Delivery of Community-Based Palliative Care: Findings from a Time and Motion Study.

Journal Article (Journal Article)

BACKGROUND: Use of palliative care has increased substantially as the population ages and as evidence for its benefits grows. However, there is limited information regarding which care activities are necessary for delivering high-quality, interdisciplinary, community-based palliative care. OBJECTIVES: This study aims to identify and measure the discrete clinical and administrative activities completed by a multidisciplinary team in a hospice provider-led model for providing community-based palliative care. STUDY DESIGN: A time and motion study was conducted at three care settings within a large hospice and palliative care network and a process map was drawn to describe the personnel and activities recorded. METHODS: Researchers recorded activities performed by clinical and administrative staff. Activities were categorized into those related to patient care, administrative duties, care coordination, and other. A process map of palliative care delivery was created and descriptive statistics were used to calculate the proportion of time spent on discrete activities and within each activity category. RESULTS: Over 50 hours of activities were recorded during which the clinicians interacted with 25 patients and engaged in 20 distinct tasks. Physicians spent 94% of their time on tasks related to patient care and 1% on administrative tasks. Nurse practitioners and registered nurses spent 82% and 53% of their time on patient-related tasks and 2% and 37% on administrative tasks, respectively. CONCLUSION: The delivery of palliative care is interdisciplinary and involves numerous discrete tasks and activities. Understanding the components of a community-based palliative care model is the first step to designing incentives to encourage its spread.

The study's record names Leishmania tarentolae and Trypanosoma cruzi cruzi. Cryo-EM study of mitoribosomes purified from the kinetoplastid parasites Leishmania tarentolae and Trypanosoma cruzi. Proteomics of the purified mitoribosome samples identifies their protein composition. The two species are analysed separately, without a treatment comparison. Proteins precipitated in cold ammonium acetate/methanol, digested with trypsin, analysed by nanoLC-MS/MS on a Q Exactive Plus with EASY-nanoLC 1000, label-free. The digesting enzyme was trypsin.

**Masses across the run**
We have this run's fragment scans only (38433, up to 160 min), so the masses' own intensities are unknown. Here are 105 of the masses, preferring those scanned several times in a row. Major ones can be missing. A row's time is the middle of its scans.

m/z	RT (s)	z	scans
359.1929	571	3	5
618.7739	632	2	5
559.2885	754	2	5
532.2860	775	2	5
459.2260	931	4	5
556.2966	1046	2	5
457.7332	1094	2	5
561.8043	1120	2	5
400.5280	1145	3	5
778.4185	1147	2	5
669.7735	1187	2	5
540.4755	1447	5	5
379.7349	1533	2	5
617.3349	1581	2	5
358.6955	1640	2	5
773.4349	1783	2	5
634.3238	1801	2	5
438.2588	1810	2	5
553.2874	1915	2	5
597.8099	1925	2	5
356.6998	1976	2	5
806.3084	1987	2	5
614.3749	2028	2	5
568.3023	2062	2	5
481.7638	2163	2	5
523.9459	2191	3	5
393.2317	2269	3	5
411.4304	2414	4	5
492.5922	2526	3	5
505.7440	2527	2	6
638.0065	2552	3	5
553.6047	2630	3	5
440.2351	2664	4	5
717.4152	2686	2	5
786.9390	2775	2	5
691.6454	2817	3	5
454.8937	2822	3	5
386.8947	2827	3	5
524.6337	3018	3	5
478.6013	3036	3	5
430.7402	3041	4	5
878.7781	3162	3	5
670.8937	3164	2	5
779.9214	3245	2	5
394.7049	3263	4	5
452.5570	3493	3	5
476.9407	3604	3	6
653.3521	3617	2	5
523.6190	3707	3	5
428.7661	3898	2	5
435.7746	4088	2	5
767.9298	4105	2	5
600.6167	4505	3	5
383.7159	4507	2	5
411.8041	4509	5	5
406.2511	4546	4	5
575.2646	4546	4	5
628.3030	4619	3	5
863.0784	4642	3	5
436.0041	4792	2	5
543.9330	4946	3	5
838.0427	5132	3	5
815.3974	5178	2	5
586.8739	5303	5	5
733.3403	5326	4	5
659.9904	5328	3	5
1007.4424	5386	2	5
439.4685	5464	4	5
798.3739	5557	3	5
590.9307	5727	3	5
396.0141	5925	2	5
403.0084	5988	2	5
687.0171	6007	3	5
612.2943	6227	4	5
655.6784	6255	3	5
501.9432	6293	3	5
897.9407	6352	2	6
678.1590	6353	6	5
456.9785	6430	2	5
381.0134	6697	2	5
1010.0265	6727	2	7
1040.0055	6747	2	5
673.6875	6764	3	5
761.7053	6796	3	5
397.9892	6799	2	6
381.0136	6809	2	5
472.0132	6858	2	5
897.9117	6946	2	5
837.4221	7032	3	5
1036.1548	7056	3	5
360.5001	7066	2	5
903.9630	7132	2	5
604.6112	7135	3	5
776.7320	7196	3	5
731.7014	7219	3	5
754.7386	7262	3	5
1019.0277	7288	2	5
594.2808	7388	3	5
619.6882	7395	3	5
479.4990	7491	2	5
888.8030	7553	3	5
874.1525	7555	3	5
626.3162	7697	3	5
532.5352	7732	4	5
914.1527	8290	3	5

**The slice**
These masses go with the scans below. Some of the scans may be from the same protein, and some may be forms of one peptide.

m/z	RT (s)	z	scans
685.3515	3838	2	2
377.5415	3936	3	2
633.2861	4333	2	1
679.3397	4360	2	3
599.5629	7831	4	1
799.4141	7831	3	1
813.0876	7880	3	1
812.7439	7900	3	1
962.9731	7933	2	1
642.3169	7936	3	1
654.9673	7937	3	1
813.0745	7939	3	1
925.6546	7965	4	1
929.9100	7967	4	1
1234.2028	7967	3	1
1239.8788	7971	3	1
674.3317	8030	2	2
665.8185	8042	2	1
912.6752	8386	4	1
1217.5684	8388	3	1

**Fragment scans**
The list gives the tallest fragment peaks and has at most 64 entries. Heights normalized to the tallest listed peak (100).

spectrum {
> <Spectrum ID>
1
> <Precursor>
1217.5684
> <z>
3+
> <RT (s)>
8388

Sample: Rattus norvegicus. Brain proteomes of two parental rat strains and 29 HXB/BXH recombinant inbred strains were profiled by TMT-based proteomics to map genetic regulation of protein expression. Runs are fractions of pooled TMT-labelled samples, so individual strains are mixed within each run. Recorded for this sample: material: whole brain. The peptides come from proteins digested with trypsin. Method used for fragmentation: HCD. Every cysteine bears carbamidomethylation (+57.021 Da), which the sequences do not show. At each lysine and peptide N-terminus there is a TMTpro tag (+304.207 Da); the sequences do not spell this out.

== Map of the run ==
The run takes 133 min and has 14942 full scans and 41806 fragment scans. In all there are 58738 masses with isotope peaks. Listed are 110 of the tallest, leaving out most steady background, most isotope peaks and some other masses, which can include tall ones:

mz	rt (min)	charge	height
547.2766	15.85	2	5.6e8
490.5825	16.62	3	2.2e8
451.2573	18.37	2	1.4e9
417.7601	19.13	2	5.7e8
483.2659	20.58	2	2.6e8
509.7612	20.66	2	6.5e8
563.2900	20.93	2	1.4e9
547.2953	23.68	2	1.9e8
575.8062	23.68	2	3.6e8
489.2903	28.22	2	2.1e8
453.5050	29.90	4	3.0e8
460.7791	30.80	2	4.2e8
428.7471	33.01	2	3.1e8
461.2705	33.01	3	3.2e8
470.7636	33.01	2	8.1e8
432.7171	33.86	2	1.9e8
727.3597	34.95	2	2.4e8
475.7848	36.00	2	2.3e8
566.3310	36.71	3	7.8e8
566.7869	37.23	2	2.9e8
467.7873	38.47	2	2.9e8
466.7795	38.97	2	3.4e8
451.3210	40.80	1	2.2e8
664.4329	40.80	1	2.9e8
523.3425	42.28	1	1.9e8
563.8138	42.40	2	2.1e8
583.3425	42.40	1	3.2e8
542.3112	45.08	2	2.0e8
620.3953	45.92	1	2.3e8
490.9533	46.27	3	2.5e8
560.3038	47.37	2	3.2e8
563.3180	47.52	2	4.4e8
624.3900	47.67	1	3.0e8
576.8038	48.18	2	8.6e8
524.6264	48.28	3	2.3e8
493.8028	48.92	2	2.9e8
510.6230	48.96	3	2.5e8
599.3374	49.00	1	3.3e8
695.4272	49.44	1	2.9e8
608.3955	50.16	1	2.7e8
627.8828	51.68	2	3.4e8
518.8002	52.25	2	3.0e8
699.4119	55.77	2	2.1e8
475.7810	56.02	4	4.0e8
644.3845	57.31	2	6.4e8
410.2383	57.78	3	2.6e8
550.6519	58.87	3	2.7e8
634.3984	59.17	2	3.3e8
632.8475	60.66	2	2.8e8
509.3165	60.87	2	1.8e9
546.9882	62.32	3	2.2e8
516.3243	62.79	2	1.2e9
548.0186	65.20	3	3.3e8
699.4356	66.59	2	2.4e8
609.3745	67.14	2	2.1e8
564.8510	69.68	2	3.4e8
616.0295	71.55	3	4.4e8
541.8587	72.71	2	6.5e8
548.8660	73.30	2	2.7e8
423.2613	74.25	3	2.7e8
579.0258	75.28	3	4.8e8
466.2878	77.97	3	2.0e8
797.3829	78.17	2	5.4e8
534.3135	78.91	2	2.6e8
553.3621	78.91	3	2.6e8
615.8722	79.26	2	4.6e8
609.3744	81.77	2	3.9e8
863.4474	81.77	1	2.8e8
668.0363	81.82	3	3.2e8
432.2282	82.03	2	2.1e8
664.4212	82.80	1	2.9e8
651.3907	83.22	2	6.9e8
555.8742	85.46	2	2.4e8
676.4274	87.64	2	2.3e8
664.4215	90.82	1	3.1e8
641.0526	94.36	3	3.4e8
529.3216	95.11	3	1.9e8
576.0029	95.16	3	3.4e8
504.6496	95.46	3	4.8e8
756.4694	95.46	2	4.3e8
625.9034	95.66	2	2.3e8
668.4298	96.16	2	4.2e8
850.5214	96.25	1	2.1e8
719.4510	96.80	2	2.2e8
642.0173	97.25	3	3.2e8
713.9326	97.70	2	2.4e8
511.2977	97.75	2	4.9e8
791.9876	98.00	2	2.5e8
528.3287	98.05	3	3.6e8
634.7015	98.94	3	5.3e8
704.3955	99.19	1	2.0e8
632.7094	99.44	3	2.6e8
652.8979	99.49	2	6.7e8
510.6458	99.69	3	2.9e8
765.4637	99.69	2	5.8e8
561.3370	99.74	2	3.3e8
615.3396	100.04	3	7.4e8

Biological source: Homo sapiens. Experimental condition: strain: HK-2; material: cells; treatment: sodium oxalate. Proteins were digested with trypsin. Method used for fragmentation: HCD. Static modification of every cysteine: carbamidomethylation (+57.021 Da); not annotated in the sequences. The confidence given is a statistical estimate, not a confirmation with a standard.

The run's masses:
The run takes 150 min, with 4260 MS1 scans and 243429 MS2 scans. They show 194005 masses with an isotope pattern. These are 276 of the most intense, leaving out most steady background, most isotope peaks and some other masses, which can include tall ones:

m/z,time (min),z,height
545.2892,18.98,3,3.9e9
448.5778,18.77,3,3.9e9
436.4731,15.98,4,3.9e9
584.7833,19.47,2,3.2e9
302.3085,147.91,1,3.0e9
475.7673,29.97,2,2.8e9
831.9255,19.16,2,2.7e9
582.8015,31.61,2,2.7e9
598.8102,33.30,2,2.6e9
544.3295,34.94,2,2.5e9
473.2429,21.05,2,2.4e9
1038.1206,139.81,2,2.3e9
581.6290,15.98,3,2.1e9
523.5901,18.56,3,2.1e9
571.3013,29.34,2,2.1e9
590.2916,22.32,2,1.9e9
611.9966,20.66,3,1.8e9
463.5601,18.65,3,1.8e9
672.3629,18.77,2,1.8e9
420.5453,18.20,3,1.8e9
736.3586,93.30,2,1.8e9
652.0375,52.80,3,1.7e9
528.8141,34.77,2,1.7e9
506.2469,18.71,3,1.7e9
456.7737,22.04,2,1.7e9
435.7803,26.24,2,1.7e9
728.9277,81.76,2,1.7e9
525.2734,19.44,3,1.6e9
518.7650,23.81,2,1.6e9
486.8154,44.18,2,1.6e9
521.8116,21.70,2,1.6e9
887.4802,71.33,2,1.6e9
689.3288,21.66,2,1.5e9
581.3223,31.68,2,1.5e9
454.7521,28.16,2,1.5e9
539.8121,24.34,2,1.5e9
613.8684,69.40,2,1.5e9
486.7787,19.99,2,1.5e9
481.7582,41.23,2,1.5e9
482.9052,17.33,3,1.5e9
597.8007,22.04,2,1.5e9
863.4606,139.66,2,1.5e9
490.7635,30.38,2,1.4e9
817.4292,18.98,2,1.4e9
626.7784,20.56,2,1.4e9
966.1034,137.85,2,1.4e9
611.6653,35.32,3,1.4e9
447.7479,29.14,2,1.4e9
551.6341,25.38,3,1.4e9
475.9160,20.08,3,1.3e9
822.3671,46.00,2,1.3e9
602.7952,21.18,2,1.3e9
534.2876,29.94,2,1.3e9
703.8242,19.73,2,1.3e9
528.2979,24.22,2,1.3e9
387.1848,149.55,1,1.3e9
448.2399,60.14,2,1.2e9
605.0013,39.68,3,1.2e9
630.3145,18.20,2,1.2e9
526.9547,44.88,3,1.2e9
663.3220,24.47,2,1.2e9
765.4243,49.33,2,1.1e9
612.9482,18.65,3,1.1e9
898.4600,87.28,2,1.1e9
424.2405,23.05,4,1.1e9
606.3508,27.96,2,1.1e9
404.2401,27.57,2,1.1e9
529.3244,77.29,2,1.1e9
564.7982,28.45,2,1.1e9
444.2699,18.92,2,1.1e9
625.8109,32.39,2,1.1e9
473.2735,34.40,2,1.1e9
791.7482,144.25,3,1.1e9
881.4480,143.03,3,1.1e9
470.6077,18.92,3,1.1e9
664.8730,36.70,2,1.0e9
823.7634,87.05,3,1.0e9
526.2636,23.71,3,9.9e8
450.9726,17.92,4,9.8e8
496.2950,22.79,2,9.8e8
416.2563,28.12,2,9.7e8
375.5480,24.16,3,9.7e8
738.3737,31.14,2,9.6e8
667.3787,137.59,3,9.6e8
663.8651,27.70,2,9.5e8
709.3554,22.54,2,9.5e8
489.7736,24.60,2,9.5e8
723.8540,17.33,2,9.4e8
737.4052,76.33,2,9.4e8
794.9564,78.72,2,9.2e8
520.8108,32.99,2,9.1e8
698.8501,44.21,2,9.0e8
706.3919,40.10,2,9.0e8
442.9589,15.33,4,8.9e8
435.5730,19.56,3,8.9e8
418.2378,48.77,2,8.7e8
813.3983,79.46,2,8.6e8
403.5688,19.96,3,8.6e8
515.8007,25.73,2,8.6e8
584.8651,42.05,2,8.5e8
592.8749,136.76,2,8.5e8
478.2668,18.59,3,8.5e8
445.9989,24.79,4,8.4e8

Full Text

Duke Authors

Cited Authors

  • Bhavsar, NA; Bloom, K; Nicolla, J; Gable, C; Goodman, A; Olson, A; Harker, M; Bull, J; Taylor, DH

Published Date

  • October 2017

Published In

Volume / Issue

  • 20 / 10

Start / End Page

  • 1120 - 1126

PubMed ID

  • 28562199

Pubmed Central ID

  • PMC5647491

Electronic International Standard Serial Number (EISSN)

  • 1557-7740

Digital Object Identifier (DOI)

  • 10.1089/jpm.2016.0433


  • eng

Conference Location

  • United States